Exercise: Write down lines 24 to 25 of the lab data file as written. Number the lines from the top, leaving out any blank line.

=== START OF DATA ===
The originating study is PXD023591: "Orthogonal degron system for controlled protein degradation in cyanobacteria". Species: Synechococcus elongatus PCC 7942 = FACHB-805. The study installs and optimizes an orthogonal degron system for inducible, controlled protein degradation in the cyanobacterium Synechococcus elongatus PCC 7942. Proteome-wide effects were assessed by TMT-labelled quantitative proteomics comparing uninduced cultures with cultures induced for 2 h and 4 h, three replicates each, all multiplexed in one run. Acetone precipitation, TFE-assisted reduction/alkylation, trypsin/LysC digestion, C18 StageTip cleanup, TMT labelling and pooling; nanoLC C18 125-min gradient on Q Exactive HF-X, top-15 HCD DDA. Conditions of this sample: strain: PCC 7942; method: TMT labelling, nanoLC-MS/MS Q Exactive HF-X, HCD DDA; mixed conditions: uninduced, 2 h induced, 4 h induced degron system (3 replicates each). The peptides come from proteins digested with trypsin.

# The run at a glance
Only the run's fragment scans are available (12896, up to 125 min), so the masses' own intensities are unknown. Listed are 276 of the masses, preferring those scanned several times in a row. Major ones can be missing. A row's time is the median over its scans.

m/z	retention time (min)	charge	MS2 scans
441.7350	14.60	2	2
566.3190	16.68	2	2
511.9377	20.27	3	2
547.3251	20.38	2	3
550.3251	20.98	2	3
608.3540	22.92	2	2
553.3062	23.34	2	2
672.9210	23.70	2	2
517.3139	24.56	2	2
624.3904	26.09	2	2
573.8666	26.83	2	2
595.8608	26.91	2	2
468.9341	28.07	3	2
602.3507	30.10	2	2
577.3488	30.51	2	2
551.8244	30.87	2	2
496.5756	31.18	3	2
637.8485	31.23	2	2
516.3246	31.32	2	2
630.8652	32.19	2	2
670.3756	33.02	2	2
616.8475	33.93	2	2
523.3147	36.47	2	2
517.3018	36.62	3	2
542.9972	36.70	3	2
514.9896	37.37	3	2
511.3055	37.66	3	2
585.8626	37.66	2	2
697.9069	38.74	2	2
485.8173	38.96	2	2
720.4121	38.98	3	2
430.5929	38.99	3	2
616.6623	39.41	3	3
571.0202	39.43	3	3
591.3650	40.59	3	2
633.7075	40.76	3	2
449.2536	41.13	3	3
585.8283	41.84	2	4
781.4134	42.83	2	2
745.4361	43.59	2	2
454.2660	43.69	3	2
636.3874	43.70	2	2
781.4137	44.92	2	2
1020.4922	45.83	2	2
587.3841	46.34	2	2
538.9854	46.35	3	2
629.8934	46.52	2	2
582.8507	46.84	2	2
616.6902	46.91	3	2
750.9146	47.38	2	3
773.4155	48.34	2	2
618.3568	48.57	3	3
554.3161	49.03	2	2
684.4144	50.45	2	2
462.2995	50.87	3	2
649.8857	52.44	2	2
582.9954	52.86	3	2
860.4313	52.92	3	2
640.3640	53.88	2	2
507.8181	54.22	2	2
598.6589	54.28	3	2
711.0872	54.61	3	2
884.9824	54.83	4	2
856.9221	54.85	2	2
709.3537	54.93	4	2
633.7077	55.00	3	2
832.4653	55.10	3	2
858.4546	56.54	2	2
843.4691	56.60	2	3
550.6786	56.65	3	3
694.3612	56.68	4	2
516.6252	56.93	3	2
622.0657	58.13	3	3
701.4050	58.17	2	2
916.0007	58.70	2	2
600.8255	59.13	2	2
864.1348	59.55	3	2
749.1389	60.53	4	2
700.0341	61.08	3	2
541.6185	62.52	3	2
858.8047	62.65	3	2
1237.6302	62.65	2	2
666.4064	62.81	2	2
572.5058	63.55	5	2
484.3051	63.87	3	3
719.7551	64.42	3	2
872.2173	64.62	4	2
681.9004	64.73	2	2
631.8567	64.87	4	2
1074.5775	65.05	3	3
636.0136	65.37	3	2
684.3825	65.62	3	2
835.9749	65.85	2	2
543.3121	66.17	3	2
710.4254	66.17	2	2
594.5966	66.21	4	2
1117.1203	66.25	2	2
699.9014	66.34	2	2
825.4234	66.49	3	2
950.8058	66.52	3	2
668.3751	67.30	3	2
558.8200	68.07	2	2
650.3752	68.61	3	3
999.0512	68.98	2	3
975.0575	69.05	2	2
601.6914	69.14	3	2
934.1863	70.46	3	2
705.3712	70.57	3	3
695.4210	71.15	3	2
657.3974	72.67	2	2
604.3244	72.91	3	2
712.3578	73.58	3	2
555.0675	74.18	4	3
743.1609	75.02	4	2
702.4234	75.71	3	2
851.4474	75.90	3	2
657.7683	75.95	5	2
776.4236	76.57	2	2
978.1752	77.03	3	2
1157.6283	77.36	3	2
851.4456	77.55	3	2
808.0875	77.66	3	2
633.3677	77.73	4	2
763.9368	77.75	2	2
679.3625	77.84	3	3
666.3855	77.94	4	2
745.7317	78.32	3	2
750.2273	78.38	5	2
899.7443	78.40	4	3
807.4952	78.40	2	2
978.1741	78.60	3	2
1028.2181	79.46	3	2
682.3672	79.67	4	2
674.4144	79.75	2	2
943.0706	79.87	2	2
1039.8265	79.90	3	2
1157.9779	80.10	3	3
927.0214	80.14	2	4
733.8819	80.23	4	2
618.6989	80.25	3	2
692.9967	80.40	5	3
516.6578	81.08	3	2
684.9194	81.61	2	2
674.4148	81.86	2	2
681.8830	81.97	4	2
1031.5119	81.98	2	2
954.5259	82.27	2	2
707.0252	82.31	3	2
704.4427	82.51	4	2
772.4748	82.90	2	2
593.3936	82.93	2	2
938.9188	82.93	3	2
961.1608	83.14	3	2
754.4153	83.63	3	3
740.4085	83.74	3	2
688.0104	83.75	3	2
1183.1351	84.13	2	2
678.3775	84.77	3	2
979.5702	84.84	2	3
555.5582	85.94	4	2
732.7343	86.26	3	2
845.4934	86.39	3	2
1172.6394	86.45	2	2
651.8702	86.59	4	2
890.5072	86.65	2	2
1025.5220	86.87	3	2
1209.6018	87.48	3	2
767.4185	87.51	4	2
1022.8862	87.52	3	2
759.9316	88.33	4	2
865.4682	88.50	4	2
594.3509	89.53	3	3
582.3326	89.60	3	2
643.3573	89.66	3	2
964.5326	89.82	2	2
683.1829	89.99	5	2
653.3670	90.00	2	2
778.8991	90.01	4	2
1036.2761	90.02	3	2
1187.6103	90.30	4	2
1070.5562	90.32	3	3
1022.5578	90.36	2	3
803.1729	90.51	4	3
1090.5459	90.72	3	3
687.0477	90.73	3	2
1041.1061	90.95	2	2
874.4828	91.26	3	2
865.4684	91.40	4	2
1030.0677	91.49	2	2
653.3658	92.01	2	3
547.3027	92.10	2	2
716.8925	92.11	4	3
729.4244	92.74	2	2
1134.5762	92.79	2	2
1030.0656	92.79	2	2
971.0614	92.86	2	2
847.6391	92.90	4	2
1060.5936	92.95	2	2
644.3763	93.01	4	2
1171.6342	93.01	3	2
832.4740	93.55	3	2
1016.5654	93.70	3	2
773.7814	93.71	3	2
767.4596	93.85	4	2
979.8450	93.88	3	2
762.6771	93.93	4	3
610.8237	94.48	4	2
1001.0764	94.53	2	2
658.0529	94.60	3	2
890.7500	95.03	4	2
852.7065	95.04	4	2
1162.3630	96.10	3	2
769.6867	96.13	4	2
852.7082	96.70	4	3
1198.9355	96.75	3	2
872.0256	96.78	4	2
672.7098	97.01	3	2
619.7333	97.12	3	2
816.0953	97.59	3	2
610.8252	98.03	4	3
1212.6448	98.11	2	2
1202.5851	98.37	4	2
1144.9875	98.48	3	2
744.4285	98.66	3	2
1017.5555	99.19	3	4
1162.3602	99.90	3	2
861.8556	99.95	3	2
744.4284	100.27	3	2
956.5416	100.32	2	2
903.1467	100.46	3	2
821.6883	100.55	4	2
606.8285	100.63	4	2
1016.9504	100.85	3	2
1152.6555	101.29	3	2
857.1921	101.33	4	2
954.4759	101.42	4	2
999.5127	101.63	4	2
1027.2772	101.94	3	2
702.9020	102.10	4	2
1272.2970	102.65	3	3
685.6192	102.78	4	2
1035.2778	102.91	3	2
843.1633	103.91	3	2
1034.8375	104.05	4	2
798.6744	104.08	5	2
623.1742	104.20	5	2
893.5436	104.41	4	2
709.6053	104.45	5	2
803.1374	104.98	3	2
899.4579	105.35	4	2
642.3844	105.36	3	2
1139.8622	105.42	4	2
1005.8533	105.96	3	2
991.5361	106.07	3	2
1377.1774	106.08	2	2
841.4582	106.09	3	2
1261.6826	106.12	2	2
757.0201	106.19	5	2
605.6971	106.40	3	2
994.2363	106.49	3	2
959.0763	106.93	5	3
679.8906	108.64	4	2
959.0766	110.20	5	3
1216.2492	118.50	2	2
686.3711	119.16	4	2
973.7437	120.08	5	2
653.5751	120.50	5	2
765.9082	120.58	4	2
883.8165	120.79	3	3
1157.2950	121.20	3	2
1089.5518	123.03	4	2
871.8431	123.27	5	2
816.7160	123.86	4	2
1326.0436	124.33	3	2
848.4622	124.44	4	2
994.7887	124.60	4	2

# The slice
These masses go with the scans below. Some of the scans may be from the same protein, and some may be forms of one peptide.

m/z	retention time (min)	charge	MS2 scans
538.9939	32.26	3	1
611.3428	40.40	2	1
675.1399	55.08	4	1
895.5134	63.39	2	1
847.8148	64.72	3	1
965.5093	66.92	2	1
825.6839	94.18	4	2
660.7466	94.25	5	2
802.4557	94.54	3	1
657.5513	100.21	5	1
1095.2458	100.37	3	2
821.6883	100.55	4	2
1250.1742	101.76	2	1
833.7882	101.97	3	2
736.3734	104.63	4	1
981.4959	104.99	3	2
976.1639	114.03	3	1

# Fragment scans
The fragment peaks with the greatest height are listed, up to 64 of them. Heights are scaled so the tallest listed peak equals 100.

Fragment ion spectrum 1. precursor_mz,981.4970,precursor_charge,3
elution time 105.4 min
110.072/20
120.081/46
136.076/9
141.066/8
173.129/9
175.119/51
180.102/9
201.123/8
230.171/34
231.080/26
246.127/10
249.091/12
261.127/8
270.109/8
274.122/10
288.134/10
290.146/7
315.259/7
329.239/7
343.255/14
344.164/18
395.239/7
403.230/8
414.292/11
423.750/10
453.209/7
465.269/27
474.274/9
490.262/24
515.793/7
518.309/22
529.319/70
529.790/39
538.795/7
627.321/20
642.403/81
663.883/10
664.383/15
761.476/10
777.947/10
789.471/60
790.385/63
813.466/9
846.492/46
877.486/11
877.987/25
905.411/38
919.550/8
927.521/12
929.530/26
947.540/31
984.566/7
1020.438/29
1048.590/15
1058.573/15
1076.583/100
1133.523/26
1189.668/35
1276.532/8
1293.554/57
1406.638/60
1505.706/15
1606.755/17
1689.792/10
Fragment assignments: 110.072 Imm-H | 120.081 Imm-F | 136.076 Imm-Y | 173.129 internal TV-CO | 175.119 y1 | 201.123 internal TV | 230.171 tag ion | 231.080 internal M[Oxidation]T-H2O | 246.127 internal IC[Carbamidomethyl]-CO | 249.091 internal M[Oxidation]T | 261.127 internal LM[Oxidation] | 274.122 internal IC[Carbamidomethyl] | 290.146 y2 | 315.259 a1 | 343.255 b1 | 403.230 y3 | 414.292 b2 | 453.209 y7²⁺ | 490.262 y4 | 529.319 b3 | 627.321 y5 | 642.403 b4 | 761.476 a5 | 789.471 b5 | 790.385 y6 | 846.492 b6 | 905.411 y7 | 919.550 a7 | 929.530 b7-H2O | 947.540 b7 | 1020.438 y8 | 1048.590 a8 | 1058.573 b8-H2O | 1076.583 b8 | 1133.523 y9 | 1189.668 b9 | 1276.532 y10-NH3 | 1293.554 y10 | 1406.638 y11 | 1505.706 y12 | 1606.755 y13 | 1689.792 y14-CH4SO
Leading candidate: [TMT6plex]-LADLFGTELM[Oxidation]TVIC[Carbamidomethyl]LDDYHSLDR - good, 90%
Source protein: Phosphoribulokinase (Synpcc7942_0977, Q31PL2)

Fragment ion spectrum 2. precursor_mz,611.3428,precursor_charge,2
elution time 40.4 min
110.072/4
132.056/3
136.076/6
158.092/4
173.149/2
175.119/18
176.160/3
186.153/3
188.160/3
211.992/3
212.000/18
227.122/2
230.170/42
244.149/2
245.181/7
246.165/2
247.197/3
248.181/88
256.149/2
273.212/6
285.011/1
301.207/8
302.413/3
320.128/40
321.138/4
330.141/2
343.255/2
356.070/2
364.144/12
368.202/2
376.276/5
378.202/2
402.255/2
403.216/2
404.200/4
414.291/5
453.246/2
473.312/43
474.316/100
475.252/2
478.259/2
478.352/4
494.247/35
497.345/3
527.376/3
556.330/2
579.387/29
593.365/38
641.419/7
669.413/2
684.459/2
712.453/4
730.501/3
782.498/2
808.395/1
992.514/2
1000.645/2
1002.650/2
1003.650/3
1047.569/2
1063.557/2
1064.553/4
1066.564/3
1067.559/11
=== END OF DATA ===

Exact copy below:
630.8652	32.19	2	2
670.3756	33.02	2	2